Posted by Robert Half Management Resources on Friday, January 9, 2015 - 00:00 | Follow me
Is innovation a strength of your employees? If it is, you’re part of a select group of companies, recent research suggests.
In the Robert Half Management Resources survey, 31 percent of chief financial officers said they consider their staff members very innovative. Most CFOs felt their staff are generally adept in this area but also noted room for improvement.
Following are eight tips to foster a creative work environment and ensure innovation is a strength of your team.
1. Build an idea-friendly culture.
Make innovation a staple of your corporate culture, starting with the hiring process. When staff members at all levels feel empowered and actively participate in solving the company’s challenges, they have an emotional stake in the firm’s success and tend to be more creative.
The survey results also suggest firms recognize this need and are taking a number of steps to foster innovation. For example, the majority of CFOs said their companies provide their employees additional training and offer rewards for successful new ideas.
2. Break down bureaucratic barriers.
In a previous Robert Half survey, nearly one in four CFOs cited too much bureaucracy as the greatest obstacle to innovation at their organization. Look for ways to streamline processes. In addition to slowing down the creative process, red tape can demoralize staff and inhibit the flow of new ideas.
3. Make sure finance has a voice – and the organization listens.
Your accounting and finance staff enjoy a unique perspective. Make sure they’re able to use it to contribute across the organization. For example, accounting and finance professionals can use their business analytics skills to spot organizational inefficiencies and identify new areas for growth.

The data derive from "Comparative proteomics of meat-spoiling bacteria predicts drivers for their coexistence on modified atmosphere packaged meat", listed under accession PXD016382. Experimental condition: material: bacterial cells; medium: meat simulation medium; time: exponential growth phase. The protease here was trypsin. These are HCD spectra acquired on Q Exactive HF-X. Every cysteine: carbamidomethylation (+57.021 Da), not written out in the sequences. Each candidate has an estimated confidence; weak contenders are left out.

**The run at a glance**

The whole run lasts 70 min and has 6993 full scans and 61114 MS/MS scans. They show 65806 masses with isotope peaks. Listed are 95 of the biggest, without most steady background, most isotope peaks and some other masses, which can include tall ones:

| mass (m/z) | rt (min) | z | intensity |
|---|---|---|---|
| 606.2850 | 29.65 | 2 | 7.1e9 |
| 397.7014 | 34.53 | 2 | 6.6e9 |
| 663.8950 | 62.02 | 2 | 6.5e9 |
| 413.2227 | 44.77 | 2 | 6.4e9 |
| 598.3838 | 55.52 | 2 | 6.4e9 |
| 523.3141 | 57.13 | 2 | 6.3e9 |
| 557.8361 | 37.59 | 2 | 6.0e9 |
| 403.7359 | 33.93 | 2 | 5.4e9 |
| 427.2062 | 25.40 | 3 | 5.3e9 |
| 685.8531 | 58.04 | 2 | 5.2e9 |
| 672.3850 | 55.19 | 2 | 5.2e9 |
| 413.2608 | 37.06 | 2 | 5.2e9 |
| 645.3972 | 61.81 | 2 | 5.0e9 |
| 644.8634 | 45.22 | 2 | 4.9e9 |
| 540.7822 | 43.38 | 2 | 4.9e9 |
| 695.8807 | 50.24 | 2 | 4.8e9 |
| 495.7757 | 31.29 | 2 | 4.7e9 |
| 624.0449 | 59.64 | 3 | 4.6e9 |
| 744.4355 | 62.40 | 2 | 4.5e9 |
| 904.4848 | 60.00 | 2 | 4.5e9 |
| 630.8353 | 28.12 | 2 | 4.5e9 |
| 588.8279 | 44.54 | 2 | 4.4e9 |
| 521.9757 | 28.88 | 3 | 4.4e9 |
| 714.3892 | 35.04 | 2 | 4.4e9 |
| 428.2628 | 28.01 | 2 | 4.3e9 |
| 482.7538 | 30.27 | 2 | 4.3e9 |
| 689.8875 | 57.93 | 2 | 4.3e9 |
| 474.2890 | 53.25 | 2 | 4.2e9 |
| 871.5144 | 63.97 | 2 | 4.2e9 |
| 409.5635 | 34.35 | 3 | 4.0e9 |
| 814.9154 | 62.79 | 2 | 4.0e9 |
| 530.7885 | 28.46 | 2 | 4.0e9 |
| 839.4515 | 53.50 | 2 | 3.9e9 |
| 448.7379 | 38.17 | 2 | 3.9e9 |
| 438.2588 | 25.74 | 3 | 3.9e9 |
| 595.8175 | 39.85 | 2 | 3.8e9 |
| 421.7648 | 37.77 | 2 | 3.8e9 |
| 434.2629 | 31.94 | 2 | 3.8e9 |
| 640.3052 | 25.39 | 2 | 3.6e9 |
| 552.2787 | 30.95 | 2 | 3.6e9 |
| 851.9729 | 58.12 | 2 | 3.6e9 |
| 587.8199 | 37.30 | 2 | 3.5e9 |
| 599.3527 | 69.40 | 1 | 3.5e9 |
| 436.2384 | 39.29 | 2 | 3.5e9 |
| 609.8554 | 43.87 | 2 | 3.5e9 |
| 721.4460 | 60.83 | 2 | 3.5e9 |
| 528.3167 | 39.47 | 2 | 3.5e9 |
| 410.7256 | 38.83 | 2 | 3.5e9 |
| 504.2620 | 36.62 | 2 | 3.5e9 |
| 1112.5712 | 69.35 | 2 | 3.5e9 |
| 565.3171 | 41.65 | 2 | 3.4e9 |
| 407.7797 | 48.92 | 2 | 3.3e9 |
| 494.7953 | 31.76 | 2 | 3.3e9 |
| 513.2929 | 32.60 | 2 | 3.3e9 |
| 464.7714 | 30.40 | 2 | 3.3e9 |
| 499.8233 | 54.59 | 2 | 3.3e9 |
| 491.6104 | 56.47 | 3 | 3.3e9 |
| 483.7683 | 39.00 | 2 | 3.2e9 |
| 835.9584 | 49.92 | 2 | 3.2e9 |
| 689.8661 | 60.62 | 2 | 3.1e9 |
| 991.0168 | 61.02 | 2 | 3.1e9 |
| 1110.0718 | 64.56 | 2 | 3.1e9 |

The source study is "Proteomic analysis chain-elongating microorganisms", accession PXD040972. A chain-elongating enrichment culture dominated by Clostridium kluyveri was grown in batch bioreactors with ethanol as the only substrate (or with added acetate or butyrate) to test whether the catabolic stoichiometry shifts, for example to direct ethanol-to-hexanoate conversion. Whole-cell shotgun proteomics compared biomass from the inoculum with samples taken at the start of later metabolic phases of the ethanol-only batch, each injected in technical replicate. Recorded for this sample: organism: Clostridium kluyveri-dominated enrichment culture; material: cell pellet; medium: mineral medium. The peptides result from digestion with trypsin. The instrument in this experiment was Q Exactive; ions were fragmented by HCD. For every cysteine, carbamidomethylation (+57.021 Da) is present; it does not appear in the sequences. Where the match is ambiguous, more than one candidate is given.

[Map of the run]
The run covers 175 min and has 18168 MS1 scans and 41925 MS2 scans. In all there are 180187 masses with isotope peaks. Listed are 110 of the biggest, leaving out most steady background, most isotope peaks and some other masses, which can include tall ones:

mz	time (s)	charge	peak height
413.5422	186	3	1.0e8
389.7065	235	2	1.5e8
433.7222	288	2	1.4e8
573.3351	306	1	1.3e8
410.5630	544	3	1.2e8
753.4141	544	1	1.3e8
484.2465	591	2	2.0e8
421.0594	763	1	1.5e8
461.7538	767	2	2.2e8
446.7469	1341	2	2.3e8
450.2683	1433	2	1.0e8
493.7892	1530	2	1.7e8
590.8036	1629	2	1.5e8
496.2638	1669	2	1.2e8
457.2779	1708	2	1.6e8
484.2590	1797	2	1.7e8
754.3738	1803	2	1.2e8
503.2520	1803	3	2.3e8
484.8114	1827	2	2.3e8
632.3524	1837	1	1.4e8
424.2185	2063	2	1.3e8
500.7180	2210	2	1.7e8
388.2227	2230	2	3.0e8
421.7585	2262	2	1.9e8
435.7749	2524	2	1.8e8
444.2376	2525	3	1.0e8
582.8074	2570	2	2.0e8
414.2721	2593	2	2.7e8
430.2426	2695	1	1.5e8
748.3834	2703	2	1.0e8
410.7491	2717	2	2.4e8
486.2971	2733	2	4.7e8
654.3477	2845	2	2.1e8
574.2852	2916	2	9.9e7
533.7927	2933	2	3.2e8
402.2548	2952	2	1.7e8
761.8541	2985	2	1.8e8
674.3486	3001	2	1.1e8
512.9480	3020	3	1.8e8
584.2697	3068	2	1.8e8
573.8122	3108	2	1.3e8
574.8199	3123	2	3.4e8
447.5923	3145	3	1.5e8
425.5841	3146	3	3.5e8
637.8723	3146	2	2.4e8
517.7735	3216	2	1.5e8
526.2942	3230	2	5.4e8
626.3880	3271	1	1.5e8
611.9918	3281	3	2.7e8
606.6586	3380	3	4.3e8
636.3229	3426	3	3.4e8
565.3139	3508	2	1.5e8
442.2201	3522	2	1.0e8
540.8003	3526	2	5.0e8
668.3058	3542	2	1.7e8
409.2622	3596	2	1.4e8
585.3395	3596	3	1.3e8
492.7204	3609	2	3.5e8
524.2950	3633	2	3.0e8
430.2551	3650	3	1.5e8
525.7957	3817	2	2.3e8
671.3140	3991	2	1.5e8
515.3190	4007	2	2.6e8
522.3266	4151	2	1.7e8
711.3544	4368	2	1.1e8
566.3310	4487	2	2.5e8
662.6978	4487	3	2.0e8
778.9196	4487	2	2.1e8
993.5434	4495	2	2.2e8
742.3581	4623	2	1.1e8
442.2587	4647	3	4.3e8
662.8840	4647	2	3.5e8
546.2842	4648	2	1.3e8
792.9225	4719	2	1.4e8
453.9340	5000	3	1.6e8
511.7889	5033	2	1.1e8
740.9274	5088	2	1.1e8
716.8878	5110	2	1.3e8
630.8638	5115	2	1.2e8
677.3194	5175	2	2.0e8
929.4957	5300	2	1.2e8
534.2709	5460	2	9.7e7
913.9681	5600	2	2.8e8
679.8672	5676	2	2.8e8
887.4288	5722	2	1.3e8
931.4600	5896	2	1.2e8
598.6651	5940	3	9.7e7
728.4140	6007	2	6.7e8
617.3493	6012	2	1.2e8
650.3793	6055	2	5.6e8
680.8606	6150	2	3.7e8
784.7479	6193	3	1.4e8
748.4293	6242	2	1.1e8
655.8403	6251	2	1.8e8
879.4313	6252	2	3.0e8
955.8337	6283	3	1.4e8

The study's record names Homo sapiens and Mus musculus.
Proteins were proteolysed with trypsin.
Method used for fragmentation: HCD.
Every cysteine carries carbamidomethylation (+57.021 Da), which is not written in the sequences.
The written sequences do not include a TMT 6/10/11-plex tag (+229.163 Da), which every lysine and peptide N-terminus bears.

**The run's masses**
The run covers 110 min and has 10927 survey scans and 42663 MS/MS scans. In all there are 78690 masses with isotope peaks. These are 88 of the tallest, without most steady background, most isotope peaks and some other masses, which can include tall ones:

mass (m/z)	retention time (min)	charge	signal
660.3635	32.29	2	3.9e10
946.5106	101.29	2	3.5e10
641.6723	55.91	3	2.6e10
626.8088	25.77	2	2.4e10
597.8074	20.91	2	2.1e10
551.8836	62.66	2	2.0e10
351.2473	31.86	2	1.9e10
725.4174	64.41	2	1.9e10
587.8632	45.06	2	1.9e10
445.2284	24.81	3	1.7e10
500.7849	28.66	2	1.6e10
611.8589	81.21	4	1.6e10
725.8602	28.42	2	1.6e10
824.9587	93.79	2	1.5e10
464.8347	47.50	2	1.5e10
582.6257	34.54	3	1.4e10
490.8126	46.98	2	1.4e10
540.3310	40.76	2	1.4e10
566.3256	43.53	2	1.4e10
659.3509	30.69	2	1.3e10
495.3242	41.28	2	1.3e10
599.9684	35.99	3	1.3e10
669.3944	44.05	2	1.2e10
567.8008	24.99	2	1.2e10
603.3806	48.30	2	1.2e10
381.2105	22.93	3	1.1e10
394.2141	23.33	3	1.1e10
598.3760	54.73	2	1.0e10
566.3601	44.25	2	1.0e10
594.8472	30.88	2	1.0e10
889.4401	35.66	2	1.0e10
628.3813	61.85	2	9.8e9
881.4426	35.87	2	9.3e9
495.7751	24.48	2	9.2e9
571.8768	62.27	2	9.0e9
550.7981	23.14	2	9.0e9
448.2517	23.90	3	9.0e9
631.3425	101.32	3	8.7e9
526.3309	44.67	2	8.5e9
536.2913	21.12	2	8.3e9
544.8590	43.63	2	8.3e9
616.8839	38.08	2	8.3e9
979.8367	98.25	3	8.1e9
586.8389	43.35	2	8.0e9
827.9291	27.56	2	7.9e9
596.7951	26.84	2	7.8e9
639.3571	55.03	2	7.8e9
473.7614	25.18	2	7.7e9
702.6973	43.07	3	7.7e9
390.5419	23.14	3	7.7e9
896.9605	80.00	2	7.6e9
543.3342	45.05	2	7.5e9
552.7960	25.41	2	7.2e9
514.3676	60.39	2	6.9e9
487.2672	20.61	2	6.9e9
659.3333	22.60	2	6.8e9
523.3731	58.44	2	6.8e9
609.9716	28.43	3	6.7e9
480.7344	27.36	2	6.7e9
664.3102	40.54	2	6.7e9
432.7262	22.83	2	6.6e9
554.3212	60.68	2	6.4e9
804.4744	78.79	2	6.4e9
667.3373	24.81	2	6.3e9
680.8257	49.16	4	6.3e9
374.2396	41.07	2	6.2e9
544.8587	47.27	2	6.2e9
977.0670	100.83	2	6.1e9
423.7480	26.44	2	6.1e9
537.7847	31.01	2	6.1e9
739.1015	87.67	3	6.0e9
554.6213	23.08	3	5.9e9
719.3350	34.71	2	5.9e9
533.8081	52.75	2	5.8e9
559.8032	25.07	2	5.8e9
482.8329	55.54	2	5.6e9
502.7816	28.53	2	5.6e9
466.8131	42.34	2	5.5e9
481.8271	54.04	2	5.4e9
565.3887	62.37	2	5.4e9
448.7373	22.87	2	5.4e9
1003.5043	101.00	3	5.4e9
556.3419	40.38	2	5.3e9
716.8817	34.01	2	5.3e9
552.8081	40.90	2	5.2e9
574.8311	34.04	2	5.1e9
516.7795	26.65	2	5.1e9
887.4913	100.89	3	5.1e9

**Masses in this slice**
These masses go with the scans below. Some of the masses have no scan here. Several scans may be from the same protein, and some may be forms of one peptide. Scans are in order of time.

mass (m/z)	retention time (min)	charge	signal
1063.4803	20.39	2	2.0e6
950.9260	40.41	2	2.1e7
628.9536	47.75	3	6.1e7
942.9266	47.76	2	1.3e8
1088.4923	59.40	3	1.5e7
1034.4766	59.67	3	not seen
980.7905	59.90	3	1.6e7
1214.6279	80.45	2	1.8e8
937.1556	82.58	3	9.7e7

“(Research) from the Chartered Institute of Management Accountants (CIMA) and the American Institute of CPAs (AICPA) finds that management accountants, led by the CFO, play a vital and growing role in driving advancements at some of the world’s most innovative companies,” noted CGMA Magazine. “In those businesses, the CFO and finance team are deeply embedded in the process of innovation and have a clear framework to let new ideas take shape.”
4. Brainstorm constructively.
When discussing new ideas, let them flow at breakneck speeds. The time to critique and then perfect them will come later. Ask staff to build on colleagues’ ideas – not tear them down – and ensure collaboration rules over competition.
5. Encourage breaks.
When employees are consistently overworked, there likely will be more “uh-oh” than “a-ha!” moments. Make sure staff aren’t so buried in their to-do lists they don’t have time for creative thinking.
6. Set the right example.
Your team will take their cue from you, so make sure you’re regularly proposing fresh ideas. Monitor current business and industry trends and best practices, and share your findings with staff.
Don’t be afraid to mix things up, and give personnel the freedom to do the same. Listen to music, watch a funny video, talk to people from other parts of the company – anything to break you out of your routine and provide a fresh outlook on issues affecting your department and firm.
7. Tap an outside perspective.
For an infusion of new ideas, consider engaging an external expert. Consultants offer independent opinions without being hindered by internal politics or having to do something a certain way because that's how it's always been done.
Companies also benefit from the wisdom these professionals have cultivated through success and in different environments. “Consultants,” said Paul McDonald, senior executive director of Robert Half, “can be engaged to bring specialized skill sets and insights shaped by best practices learned from diverse experiences, companies and industries.”
8. Say “thank you.”
Letting people know you appreciate their work will both motivate them and reinforce the type of creative thinking you expect from staff members. Note the fruits of employee suggestions. Even thoughtful proposals that couldn’t be implemented or were transformed along the way should be praised.
What steps do you take to keep your company’s innovation engine running?